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Vital Statistics - The Gay Men's Sex Survey

From Sigma Research

History

The Gay Men’s Sex Survey first occurred at the London Lesbian and Gay Pride Festival in July 1993. It has occurred every year since, except 1996. In the first three years (1993-1995), we only collected data at the London Pride event, using short self-completion surveys on a clip-board. After a break in 1996 the survey went national in 1997 with funding from Terrence Higgins Trust on behalf of the CHAPS national HIV prevention programme for gay men and bisexual men, funded by the Department of Health.

GMSS is a short, anonymous survey for completion by men who have sex with men. It is informed by the current interests of collaborating community-based health promoters, within the CHAPS framework known as Making it Count (Hickson et al. 2003). The survey seeks to describe:
• the level and distribution of behaviours causing HIV transmission,
• the unmet prevention needs that contribute to those behaviours, and
• the reach of interventions intended to reduce those needs.

The survey usually occurs each year during the summer and early autumn, using two main approaches. Since 2001 it has been available for completion online and advertised on gay community and commercial websites. Since 1999 it has also been produced as a self-sealing, free-post addressed, A6 booklet, distributed by community-based health promoters working with gay and bisexual men. From 1997 to 2002 it also occurred as an on-the-spot pen-and-paper survey at one day gay Pride-type community events in various cities.

Results are fed back to collaborators and local planners of HIV prevention via: local area data reports providing tailored data to help local planning; to planners of national interventions in annual UK-wide final reports; to gay and bisexual community members through gay press inserts and press releases; and to other researchers through journal articles. In addition, the research team respond to specific requests for data.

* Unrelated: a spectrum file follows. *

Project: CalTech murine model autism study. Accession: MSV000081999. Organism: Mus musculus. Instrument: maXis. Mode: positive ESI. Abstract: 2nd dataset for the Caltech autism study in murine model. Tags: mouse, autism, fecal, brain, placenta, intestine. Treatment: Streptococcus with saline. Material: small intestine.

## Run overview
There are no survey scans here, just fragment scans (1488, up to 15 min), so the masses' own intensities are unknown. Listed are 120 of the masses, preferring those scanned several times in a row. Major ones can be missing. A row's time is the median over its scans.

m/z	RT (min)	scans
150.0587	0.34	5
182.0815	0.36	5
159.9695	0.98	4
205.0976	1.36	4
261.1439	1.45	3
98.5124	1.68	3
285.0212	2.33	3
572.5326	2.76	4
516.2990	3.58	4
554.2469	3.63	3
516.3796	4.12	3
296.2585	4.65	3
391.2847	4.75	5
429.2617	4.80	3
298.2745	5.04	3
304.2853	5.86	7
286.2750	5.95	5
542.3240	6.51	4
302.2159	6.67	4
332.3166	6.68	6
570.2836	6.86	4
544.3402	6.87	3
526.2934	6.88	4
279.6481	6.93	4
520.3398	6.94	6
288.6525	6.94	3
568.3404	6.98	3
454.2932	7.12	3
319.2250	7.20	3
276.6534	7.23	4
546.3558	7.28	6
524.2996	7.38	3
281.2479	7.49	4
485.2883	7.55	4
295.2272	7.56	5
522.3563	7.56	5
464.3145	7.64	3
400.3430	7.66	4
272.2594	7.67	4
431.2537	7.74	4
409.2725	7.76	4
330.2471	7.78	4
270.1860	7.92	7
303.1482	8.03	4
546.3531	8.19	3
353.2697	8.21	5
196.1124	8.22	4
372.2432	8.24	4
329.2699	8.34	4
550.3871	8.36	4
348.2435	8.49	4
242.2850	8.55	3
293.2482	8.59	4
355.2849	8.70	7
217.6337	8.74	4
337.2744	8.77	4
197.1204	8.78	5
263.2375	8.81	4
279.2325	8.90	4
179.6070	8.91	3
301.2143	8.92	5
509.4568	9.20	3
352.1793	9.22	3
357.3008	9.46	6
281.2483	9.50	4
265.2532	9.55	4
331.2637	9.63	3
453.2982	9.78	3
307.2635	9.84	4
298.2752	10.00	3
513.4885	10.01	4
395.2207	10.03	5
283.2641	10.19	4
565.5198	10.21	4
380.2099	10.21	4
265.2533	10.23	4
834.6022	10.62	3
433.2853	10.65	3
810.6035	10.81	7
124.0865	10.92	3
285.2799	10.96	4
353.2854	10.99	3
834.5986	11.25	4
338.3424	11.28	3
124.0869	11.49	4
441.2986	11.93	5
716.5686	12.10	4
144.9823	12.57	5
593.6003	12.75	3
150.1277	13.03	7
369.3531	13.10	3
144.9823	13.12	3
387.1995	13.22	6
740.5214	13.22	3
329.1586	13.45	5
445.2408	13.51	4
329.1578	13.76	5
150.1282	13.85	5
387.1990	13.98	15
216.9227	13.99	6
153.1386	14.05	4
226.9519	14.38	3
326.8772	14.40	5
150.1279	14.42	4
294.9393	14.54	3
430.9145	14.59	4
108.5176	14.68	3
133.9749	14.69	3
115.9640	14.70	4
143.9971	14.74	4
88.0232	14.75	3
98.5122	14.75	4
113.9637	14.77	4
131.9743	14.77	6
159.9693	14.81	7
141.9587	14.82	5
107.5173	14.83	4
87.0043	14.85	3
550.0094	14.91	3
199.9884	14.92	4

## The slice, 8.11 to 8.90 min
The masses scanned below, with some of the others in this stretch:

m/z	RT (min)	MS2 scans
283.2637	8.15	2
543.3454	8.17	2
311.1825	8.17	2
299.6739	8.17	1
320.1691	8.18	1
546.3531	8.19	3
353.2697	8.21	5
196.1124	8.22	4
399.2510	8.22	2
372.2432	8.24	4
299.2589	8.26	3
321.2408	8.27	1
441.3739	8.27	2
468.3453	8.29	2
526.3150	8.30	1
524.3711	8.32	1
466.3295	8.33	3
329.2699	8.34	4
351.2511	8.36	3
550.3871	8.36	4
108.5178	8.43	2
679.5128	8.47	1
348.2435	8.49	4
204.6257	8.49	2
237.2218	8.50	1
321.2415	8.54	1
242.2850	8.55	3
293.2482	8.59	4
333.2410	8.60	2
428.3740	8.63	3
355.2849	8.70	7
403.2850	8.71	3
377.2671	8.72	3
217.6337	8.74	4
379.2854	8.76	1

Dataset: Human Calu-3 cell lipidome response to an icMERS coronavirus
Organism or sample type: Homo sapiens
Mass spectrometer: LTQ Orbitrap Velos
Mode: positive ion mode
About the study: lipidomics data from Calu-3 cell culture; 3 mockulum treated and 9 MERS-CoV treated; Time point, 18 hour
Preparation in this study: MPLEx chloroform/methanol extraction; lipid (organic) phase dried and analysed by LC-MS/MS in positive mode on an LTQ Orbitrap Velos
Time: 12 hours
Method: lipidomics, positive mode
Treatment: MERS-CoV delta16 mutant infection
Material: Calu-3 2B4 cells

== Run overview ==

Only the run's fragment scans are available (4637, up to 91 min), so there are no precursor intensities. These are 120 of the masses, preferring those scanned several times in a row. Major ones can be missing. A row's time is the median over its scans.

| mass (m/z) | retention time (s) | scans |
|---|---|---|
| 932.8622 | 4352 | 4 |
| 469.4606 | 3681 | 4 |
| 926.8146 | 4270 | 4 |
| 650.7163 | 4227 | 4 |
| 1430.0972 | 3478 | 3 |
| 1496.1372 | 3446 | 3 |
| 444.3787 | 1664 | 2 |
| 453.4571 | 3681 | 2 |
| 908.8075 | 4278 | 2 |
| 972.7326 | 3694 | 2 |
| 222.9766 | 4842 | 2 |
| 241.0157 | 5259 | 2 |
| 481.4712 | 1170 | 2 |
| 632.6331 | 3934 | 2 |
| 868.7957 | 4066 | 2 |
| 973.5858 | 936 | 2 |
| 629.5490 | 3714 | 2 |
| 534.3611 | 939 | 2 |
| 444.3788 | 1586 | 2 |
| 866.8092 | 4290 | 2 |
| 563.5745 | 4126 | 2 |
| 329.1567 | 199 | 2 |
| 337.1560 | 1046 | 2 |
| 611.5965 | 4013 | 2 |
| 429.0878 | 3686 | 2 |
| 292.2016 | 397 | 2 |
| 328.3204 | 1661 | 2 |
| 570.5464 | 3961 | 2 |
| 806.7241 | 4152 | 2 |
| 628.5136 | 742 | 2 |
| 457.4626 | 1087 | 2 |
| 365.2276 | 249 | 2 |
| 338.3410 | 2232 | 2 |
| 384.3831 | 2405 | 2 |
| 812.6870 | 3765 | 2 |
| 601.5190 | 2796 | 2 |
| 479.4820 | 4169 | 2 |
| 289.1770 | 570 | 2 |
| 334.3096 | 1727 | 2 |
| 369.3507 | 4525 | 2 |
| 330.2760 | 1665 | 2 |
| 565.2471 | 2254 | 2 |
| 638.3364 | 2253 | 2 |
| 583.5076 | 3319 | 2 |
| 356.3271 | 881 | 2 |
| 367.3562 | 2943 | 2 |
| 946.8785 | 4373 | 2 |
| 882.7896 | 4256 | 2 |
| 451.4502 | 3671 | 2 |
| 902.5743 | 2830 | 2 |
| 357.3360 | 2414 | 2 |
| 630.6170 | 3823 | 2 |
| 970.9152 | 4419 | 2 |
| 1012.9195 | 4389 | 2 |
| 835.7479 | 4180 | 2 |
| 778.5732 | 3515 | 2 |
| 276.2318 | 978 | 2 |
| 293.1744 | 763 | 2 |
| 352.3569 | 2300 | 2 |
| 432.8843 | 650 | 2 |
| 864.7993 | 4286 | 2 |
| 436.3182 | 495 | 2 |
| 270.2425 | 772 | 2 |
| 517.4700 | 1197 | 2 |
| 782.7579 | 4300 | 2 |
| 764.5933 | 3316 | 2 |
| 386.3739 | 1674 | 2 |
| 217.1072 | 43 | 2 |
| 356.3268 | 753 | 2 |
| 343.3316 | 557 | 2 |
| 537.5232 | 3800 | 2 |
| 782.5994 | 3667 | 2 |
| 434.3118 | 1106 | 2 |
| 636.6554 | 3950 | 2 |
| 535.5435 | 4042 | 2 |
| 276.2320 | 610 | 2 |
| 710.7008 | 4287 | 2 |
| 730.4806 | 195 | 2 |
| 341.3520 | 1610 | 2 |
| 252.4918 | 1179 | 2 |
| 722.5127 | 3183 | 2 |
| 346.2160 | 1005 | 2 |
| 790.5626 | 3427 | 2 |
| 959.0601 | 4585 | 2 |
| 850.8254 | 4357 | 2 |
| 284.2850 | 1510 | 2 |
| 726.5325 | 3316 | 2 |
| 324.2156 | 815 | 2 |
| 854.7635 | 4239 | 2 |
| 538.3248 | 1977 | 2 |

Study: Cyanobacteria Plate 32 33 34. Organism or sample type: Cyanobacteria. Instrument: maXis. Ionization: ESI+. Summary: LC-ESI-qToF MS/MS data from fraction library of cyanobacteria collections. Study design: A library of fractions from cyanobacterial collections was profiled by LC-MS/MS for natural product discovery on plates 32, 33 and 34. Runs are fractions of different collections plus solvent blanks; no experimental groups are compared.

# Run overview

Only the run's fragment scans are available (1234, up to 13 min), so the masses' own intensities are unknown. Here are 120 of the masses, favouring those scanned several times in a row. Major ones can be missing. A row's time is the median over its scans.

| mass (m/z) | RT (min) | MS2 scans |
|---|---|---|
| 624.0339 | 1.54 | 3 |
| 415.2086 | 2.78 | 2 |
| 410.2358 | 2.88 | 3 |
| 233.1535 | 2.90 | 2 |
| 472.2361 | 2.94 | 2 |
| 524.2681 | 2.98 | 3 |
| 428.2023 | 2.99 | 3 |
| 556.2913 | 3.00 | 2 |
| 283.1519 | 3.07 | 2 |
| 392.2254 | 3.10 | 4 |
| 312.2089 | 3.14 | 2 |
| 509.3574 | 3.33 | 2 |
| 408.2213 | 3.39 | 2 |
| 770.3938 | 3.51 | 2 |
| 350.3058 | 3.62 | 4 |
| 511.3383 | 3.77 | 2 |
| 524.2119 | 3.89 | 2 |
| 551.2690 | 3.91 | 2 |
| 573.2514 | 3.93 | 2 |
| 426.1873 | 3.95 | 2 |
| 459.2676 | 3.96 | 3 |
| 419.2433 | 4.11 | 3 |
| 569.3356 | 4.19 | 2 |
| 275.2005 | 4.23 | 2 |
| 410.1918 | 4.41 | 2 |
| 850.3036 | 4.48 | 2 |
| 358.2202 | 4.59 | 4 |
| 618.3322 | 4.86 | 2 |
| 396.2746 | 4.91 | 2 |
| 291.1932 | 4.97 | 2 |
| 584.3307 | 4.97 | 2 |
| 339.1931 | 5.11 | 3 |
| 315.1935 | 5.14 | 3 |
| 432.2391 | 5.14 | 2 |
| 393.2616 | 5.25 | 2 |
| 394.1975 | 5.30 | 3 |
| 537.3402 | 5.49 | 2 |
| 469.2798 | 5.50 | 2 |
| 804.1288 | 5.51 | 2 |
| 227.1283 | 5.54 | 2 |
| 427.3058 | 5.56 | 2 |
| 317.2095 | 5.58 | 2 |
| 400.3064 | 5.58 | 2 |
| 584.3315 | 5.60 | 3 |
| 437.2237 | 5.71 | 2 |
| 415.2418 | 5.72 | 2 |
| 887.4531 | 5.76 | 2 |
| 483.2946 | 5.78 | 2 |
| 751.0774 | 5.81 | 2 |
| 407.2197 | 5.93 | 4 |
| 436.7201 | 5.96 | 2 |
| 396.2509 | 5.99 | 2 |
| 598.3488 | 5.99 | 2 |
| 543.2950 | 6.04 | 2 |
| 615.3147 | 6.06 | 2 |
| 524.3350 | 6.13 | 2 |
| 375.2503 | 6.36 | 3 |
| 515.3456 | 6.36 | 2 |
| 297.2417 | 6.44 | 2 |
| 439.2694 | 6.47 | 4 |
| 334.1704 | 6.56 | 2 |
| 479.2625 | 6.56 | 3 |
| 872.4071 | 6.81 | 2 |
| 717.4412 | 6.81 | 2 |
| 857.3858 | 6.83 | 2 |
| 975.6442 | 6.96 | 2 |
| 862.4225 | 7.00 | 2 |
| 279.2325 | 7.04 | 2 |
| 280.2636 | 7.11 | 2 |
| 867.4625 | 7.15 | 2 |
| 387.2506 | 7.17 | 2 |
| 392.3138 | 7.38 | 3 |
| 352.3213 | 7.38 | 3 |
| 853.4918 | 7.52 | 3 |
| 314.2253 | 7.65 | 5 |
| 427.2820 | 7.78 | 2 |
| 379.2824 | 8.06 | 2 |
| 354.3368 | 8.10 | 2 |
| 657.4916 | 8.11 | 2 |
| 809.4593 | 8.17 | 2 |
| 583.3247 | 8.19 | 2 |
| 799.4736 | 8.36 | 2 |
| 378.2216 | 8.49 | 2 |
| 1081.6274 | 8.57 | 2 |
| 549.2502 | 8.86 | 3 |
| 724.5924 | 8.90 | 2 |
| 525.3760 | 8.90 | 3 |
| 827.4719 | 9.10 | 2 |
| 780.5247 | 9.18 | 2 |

When local data is fed back to research collaborators, they respond with suggestions for the next survey. A rolling stock of questions is built up, allowing a large and diverse set of questions to be answered. Periodic repetition of questions allows for change in HIV risk behaviours and unmet needs to be described.

The data generated is closely tied to the planning of interventions by health promoters. Findings inform both the mix of prevention methods used within the CHAPS programme as well as the specific aims and targets for those interventions (eg. the topics addressed and sub-groups targeted). Data ensures that HIV prevention interventions address those needs which are currently most poorly met among all men who have sex with men and / or are better targeted at groups of men in greatest need. The survey also provides performance data about coverage, access, acceptability and effectiveness of national interventions. Increasing the performance of interventions ensures maximum reduction in unmet needs, thereby reducing HIV transmission risk behaviours.